Database Interfaces

There are as many database interfaces for Python as there are databases …


  • ODBC (generic)

  • ADO (generic)

  • MySQL

  • Oracle

  • PostgreSQL

  • Informix

  • SQLite


  • BerkeleyDB

  • MongoDB

⟶ People want a common interface


  • Programming interface for SQL databases

  • In fact only a recommendation for database interface authors

    • … but there’s the BDFL

Defines what a database interface has to have …

  • Connection: initial point of all database operations

  • Cursor: context of a database operation. More than one cursor possible.

  • Data types: e.g. sqlite3.Date(1966,6,19)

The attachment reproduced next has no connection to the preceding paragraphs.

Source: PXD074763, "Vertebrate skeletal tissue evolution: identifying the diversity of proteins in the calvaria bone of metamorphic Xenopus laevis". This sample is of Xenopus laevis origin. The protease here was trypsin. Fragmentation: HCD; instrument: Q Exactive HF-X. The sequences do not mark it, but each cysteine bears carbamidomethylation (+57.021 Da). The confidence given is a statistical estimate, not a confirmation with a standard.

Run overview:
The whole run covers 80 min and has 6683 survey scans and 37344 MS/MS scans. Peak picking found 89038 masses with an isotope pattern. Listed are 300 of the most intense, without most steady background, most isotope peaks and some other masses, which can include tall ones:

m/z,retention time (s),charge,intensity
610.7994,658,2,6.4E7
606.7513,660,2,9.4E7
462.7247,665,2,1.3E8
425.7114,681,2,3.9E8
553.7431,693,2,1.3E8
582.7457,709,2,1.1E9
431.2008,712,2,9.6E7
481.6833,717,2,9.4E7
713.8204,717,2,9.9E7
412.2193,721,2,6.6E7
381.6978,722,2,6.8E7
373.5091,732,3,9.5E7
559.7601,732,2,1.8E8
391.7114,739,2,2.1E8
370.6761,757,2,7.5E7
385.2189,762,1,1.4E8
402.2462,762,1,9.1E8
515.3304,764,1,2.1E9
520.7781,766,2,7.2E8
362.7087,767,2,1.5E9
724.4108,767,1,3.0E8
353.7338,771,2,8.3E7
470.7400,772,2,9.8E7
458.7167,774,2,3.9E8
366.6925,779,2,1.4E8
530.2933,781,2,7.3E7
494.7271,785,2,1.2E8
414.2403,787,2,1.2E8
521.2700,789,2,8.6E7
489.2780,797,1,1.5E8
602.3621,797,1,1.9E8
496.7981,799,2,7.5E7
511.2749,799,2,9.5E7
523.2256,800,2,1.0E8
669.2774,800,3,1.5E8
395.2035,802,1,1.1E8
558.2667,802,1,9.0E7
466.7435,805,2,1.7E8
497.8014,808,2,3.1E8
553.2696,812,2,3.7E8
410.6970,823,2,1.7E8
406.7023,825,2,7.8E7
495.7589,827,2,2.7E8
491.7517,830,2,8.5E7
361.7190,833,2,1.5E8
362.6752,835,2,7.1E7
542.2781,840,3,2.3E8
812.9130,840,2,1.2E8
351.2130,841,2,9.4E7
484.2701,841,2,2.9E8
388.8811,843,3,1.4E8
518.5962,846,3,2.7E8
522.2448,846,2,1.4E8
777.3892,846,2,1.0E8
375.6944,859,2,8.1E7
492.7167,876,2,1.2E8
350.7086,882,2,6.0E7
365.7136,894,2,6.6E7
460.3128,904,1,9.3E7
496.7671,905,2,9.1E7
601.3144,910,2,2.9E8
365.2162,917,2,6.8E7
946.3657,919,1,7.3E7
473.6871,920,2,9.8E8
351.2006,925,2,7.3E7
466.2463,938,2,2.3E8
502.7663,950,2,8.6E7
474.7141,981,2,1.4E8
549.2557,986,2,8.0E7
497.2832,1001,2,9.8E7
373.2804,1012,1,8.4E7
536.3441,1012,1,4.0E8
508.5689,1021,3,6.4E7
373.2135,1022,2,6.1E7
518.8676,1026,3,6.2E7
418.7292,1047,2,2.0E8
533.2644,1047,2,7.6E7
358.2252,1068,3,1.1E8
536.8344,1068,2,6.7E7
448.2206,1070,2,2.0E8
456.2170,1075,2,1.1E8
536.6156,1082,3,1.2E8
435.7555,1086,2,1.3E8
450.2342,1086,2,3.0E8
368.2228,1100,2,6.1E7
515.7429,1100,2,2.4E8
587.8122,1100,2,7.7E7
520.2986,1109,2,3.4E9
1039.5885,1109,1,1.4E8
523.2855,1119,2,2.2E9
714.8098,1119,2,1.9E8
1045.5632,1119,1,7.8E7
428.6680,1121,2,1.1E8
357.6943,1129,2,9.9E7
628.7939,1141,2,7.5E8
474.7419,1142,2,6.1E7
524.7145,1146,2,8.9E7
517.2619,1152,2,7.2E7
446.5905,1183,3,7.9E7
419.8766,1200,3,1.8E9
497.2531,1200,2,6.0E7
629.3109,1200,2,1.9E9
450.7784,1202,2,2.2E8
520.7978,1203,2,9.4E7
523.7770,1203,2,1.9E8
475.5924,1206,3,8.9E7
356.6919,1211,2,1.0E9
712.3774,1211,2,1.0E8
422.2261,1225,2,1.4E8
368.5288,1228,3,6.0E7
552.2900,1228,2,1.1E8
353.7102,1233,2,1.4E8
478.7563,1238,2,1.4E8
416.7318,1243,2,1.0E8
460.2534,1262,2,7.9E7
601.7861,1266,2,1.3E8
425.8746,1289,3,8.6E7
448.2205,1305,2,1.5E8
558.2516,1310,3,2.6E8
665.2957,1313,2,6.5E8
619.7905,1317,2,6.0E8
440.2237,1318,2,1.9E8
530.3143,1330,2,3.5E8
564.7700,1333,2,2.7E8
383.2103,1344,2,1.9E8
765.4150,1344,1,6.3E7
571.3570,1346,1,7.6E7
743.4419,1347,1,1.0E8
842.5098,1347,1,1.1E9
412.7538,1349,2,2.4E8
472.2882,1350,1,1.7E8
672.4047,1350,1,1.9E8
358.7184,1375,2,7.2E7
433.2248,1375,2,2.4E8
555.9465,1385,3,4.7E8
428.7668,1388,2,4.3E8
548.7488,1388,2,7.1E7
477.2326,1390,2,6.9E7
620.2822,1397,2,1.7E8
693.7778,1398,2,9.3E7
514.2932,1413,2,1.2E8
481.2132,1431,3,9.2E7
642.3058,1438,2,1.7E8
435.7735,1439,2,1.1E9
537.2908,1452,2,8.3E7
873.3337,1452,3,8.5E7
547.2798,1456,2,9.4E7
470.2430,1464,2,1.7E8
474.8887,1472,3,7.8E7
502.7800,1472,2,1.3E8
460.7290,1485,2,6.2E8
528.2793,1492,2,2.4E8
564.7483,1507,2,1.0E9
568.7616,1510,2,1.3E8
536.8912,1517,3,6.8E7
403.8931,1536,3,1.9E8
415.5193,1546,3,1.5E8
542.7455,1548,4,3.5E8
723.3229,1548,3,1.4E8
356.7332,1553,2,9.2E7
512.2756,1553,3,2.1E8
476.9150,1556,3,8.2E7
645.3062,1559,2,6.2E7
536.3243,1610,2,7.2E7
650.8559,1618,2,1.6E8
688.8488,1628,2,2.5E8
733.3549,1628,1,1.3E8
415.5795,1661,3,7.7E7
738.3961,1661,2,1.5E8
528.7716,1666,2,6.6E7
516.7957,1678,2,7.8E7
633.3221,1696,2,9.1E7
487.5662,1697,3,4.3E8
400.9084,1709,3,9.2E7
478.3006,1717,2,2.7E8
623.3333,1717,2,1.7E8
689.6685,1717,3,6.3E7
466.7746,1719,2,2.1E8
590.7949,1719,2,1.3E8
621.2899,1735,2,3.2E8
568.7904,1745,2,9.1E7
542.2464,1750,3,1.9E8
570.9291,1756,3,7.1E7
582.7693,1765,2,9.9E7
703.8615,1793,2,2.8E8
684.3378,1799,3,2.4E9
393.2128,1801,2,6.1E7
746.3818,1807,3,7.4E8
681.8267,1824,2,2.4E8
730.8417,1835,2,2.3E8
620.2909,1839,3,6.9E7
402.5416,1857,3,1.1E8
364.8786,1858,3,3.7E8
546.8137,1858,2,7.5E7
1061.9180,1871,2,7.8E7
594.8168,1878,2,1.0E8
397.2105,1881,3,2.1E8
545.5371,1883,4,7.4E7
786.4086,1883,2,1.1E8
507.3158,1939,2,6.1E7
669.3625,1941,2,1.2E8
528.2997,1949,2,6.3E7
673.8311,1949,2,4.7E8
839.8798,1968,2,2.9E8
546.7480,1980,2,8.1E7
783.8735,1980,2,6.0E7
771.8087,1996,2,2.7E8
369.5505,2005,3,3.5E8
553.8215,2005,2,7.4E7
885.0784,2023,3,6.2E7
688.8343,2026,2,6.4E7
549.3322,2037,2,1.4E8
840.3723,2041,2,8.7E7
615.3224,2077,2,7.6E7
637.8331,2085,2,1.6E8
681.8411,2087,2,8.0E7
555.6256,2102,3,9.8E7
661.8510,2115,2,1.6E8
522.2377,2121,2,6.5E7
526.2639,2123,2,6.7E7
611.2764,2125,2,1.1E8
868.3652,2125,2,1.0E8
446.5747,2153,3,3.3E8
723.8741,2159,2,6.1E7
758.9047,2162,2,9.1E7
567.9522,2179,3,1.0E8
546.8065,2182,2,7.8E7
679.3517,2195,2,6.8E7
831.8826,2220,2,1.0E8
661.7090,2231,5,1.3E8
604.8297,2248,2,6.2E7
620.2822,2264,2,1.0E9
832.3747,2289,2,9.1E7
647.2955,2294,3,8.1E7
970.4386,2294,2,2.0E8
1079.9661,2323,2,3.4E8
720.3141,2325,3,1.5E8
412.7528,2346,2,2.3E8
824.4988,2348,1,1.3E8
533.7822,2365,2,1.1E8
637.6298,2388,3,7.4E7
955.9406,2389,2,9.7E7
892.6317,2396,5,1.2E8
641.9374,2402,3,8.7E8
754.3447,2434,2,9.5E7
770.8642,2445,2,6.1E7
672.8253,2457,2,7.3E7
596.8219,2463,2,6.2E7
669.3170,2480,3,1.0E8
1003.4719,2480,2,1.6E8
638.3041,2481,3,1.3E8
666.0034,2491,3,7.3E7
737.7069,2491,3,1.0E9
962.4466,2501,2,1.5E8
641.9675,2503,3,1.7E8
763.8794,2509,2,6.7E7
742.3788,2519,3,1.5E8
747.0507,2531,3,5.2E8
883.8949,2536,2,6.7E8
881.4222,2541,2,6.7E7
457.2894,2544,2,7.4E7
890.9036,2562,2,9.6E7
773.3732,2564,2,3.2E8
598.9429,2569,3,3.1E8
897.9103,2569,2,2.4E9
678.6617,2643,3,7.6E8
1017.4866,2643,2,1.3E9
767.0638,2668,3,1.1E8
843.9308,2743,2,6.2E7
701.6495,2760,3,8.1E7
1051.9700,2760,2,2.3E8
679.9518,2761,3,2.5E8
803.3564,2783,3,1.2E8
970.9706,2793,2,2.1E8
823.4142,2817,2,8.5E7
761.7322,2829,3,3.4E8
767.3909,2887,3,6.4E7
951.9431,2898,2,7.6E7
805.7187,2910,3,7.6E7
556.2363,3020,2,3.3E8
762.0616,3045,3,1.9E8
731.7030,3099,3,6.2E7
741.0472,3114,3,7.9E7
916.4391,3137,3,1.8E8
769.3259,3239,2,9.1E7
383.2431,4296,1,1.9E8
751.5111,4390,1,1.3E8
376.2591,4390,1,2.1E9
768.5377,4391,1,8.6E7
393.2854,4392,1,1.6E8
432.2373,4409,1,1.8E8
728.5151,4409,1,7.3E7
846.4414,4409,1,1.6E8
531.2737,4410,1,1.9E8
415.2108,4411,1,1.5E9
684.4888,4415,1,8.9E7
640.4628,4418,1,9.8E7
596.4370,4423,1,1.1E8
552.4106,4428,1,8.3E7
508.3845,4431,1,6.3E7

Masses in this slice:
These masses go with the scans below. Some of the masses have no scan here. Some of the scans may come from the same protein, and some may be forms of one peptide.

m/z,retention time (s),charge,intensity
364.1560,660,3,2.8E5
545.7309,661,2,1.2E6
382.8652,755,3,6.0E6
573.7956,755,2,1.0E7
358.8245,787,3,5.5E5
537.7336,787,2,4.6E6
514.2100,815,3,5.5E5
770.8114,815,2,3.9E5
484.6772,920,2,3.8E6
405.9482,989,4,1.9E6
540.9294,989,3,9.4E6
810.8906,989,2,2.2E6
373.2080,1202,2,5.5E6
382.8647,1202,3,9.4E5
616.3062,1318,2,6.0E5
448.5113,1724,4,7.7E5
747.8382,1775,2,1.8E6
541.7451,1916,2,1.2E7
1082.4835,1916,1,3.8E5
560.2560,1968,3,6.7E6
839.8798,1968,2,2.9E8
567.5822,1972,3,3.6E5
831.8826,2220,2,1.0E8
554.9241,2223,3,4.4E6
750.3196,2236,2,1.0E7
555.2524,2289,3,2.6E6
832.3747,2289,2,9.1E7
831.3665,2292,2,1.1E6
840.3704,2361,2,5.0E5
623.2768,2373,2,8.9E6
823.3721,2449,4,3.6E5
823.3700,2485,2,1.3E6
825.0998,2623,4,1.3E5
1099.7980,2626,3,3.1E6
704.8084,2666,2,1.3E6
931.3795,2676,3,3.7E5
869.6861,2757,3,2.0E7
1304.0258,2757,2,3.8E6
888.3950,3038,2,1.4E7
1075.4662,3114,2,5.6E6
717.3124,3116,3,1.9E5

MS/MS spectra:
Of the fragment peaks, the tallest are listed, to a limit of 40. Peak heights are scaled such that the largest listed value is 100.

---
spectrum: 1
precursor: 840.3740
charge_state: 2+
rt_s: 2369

Caveat: Transaction Lifetime

DBAPI module use the underlying database’s “native interface” ⟶ transaction semantics is not portable across different databases

Neutral (DBAPI 2.0) Definition

  • One connection has at most one transaction ⟶ transaction lifetime dictated by connection

  • Once a cursor is created, a transaction is started

  • The connection methods commit() and rollback() close a transaction

  • A cursor’s .execute() method creates a transaction if one does not exist

  • Deleting a connection triggers a transaction’s rollback() method

    • Don’t forget connection.commit()!

Caveat: Isolation

  • Modifications on different cursors of the same connection are generally visible to each other

  • Not all databases implement strong isolation among different connections

  • Isolation level settings are specific to database implementations